Two per cent of the city’s services are pushing past the recommended social distancing measures, which are marked by green dots on trains and buses. Mr Constance said they would still be a useful guide during non-peak periods.
“It does remind people, particularly in the off-peak services, to go and sit on one and keep a bit of distance from people. Obviously its practicality in the middle of a peak service where everyone has come to the station at the same time, that’s a bit more problematic,” Mr Constance said.
Despite the green dots soon becoming redundant amid peak-hour services, Mr Constance said the government was not immediately going to change its public transport plan.
“We’re constantly monitoring the patronage, we’re not waiting for trigger points, that’s not how we’re working it,” he said.
“People have come back in a way that we expected, so we actually predicted that it would go to 70-75 per cent fairly quickly in the new year, and that’s what has happened. It’s going to increase even more significantly when university goes back.”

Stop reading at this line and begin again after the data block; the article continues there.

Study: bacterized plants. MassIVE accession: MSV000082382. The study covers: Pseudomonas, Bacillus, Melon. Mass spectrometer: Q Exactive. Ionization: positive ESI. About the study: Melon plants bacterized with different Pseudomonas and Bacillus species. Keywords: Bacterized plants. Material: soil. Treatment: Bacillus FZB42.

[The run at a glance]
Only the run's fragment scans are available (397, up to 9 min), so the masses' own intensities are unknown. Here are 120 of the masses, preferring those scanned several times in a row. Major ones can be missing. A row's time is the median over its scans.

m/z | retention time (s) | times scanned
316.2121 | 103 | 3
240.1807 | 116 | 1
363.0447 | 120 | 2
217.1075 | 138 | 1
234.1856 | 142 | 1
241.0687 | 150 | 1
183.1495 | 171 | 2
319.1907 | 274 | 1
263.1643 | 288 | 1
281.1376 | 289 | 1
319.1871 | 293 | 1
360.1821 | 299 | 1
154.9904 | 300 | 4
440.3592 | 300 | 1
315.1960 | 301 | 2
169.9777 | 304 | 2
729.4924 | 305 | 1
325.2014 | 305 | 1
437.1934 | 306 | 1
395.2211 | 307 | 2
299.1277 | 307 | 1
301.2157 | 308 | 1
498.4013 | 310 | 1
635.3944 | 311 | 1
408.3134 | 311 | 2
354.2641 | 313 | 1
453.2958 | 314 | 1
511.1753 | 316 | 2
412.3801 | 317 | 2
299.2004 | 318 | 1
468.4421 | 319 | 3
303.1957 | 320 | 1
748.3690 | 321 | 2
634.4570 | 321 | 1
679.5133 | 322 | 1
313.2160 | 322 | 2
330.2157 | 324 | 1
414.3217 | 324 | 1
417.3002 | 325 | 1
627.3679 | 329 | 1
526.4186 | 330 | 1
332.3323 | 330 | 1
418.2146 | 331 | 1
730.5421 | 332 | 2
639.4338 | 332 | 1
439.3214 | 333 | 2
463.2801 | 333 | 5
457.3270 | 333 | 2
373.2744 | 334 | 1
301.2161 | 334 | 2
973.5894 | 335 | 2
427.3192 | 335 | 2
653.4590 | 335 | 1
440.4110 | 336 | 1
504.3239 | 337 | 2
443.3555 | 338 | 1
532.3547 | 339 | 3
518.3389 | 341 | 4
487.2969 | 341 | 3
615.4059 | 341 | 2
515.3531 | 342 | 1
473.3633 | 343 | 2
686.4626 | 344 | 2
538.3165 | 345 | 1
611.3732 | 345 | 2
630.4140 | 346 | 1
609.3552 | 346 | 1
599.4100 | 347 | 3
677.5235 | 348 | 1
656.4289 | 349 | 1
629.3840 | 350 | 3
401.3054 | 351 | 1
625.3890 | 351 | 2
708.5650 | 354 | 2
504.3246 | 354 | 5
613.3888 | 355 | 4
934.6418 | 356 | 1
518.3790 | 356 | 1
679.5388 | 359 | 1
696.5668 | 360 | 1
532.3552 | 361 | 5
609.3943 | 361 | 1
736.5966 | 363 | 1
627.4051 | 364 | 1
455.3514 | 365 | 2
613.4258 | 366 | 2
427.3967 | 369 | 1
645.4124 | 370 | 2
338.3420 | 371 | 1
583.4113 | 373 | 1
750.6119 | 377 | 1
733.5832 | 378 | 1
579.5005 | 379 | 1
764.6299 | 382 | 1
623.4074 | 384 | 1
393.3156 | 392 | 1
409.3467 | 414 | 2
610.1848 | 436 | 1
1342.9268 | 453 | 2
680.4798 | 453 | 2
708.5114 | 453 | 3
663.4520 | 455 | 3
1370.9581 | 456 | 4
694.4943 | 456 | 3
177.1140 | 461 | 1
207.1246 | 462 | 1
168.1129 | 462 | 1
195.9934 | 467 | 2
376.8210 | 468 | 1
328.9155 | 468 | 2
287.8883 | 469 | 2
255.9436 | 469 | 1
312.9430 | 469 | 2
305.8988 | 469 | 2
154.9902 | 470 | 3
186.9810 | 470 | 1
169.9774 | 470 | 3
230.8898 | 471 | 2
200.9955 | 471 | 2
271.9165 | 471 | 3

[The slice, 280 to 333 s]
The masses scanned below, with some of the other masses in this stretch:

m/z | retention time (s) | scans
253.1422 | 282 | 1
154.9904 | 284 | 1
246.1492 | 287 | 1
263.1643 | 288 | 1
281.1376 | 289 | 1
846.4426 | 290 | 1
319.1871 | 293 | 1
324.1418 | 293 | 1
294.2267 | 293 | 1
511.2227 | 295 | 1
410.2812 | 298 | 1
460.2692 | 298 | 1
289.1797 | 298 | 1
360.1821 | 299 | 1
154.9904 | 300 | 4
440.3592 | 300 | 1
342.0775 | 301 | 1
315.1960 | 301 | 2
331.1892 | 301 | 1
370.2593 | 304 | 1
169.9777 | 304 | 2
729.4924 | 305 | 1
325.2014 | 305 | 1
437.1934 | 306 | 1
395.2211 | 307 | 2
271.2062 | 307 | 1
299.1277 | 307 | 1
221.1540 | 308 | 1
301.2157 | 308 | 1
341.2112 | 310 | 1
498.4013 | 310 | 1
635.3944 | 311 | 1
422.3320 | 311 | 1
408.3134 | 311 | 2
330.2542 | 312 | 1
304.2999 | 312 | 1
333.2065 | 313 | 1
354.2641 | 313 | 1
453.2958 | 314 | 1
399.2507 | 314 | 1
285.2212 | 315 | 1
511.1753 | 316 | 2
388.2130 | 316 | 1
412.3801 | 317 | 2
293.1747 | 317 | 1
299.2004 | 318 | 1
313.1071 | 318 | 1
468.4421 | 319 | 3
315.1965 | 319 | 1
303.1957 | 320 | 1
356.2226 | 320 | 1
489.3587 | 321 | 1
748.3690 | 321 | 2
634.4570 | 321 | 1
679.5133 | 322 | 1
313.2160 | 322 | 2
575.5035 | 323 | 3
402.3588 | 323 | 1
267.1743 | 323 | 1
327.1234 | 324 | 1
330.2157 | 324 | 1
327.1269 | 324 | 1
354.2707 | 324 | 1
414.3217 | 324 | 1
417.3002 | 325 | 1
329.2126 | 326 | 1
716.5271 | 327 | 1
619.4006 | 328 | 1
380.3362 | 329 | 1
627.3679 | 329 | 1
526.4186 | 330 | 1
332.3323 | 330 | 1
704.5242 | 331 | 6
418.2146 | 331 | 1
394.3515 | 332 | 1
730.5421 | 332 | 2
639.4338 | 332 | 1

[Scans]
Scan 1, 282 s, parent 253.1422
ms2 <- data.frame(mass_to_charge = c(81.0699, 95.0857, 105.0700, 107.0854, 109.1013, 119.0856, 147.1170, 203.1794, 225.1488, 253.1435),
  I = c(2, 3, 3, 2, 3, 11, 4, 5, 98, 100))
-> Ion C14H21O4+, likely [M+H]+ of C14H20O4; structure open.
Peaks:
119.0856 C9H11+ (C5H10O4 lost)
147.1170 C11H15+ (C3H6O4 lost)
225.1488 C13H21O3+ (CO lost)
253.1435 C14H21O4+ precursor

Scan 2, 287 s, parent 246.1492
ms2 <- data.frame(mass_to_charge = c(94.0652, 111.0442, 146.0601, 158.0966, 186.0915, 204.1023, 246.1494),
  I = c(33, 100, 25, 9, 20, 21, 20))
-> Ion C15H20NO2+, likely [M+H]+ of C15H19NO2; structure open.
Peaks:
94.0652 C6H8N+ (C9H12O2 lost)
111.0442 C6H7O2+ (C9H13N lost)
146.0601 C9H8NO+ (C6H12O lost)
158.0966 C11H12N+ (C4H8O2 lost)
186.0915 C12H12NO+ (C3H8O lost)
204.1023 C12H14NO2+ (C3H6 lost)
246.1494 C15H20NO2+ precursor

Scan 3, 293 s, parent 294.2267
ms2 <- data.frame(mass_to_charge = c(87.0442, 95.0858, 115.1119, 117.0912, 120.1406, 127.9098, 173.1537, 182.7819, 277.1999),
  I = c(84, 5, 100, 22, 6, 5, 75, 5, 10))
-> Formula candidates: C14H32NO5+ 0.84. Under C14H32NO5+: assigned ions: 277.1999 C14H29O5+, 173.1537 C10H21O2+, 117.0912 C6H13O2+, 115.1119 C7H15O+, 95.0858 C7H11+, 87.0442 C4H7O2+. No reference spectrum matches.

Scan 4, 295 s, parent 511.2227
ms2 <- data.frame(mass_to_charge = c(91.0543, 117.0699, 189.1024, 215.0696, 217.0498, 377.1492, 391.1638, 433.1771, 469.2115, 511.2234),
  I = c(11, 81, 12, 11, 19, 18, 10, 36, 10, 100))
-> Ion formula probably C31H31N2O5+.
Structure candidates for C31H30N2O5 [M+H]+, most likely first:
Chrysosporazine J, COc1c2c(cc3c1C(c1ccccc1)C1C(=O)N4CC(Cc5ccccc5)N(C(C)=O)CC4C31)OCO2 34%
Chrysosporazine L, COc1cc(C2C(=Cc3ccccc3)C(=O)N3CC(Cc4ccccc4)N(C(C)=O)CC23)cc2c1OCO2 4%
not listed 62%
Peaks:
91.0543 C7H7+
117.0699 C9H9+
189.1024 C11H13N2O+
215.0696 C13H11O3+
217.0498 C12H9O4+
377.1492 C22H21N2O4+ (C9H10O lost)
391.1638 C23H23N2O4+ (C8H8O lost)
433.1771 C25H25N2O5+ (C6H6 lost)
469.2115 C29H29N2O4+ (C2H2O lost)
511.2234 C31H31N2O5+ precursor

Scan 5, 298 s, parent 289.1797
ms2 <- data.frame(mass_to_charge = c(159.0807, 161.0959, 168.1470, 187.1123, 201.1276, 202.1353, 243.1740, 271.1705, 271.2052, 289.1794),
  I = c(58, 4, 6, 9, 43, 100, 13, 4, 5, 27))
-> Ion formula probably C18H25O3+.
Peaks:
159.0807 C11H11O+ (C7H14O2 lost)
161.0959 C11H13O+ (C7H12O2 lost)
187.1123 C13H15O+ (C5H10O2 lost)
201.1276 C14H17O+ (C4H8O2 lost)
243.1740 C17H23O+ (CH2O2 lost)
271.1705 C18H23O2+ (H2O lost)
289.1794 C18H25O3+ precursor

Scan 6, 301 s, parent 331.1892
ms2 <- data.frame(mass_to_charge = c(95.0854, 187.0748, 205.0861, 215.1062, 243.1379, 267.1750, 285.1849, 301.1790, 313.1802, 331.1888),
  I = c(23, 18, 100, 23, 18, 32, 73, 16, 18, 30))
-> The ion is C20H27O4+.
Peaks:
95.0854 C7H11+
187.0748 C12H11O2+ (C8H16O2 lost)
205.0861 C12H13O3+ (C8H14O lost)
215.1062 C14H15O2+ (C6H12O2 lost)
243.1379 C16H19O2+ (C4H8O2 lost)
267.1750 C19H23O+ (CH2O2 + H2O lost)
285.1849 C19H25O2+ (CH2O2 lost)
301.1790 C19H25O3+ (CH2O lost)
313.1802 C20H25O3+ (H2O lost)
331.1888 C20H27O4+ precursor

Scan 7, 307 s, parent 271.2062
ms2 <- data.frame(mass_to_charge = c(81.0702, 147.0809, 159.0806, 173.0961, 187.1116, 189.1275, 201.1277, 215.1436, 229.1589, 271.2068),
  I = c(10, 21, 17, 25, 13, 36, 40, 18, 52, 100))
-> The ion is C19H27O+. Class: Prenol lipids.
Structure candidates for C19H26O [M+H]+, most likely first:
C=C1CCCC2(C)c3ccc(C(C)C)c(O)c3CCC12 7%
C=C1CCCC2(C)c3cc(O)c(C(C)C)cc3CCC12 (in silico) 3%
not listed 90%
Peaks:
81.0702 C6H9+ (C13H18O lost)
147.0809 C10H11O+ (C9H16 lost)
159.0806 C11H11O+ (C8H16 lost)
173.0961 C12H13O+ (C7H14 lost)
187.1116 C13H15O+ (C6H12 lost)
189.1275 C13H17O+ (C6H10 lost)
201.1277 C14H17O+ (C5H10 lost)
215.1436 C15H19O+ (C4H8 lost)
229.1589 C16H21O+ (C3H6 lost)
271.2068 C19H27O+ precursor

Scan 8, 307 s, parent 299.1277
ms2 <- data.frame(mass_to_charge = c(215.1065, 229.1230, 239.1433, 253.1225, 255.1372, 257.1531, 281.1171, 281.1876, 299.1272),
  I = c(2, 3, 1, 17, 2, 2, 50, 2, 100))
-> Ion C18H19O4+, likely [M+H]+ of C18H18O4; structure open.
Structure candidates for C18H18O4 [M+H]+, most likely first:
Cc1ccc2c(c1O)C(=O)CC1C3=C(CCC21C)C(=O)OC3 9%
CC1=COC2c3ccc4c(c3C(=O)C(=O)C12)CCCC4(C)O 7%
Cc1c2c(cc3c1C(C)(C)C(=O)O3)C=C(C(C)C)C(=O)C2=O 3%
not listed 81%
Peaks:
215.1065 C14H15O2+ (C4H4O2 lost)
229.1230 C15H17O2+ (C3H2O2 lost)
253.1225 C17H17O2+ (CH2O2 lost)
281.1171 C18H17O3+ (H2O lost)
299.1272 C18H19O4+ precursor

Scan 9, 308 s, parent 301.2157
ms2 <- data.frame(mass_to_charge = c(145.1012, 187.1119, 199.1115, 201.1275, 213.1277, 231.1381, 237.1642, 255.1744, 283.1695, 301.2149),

However, a government source speaking on the condition of anonymity said the state was considering rolling out more green dots on public transport in a bid to control the surge.
More green dots were rolled out on Sydney’s transport network in December when trains increased from 44 to 55 per cent and buses 38 to 45 per cent.
Mr Constance said face masks would likely remain mandatory for the foreseeable future.
“There’s no plan to stop it any time soon,” he said.
“To be honest I’m glad it’s a permanent arrangement at the moment because we could face a seeding event at any time.”
He also pointed to cities in Asia where face masks became a mainstay on public transport after the SARS pandemic.
“There are other benefits if you think about mask wearing, it reduces not only the risk of potentially spreading COVID, you’ve got other viruses like influenza,” he said.
Opposition transport spokesman Chris Minns said he would support the government making changes to the network as long as they kept face masks mandatory.
Sydney Metro chief executive Jon Lamonte on Wednesday told an Australian British Chamber of Commerce event that while he expected the network to return to normal, the pandemic may influence future station design.
“There are lessons to learn, fundamentals we probably won’t change but some things around station design, retail hubs and all the rest of it we will need to think about a little bit more,” he said.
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Tom Rabe is Transport Reporter with The Sydney Morning Herald.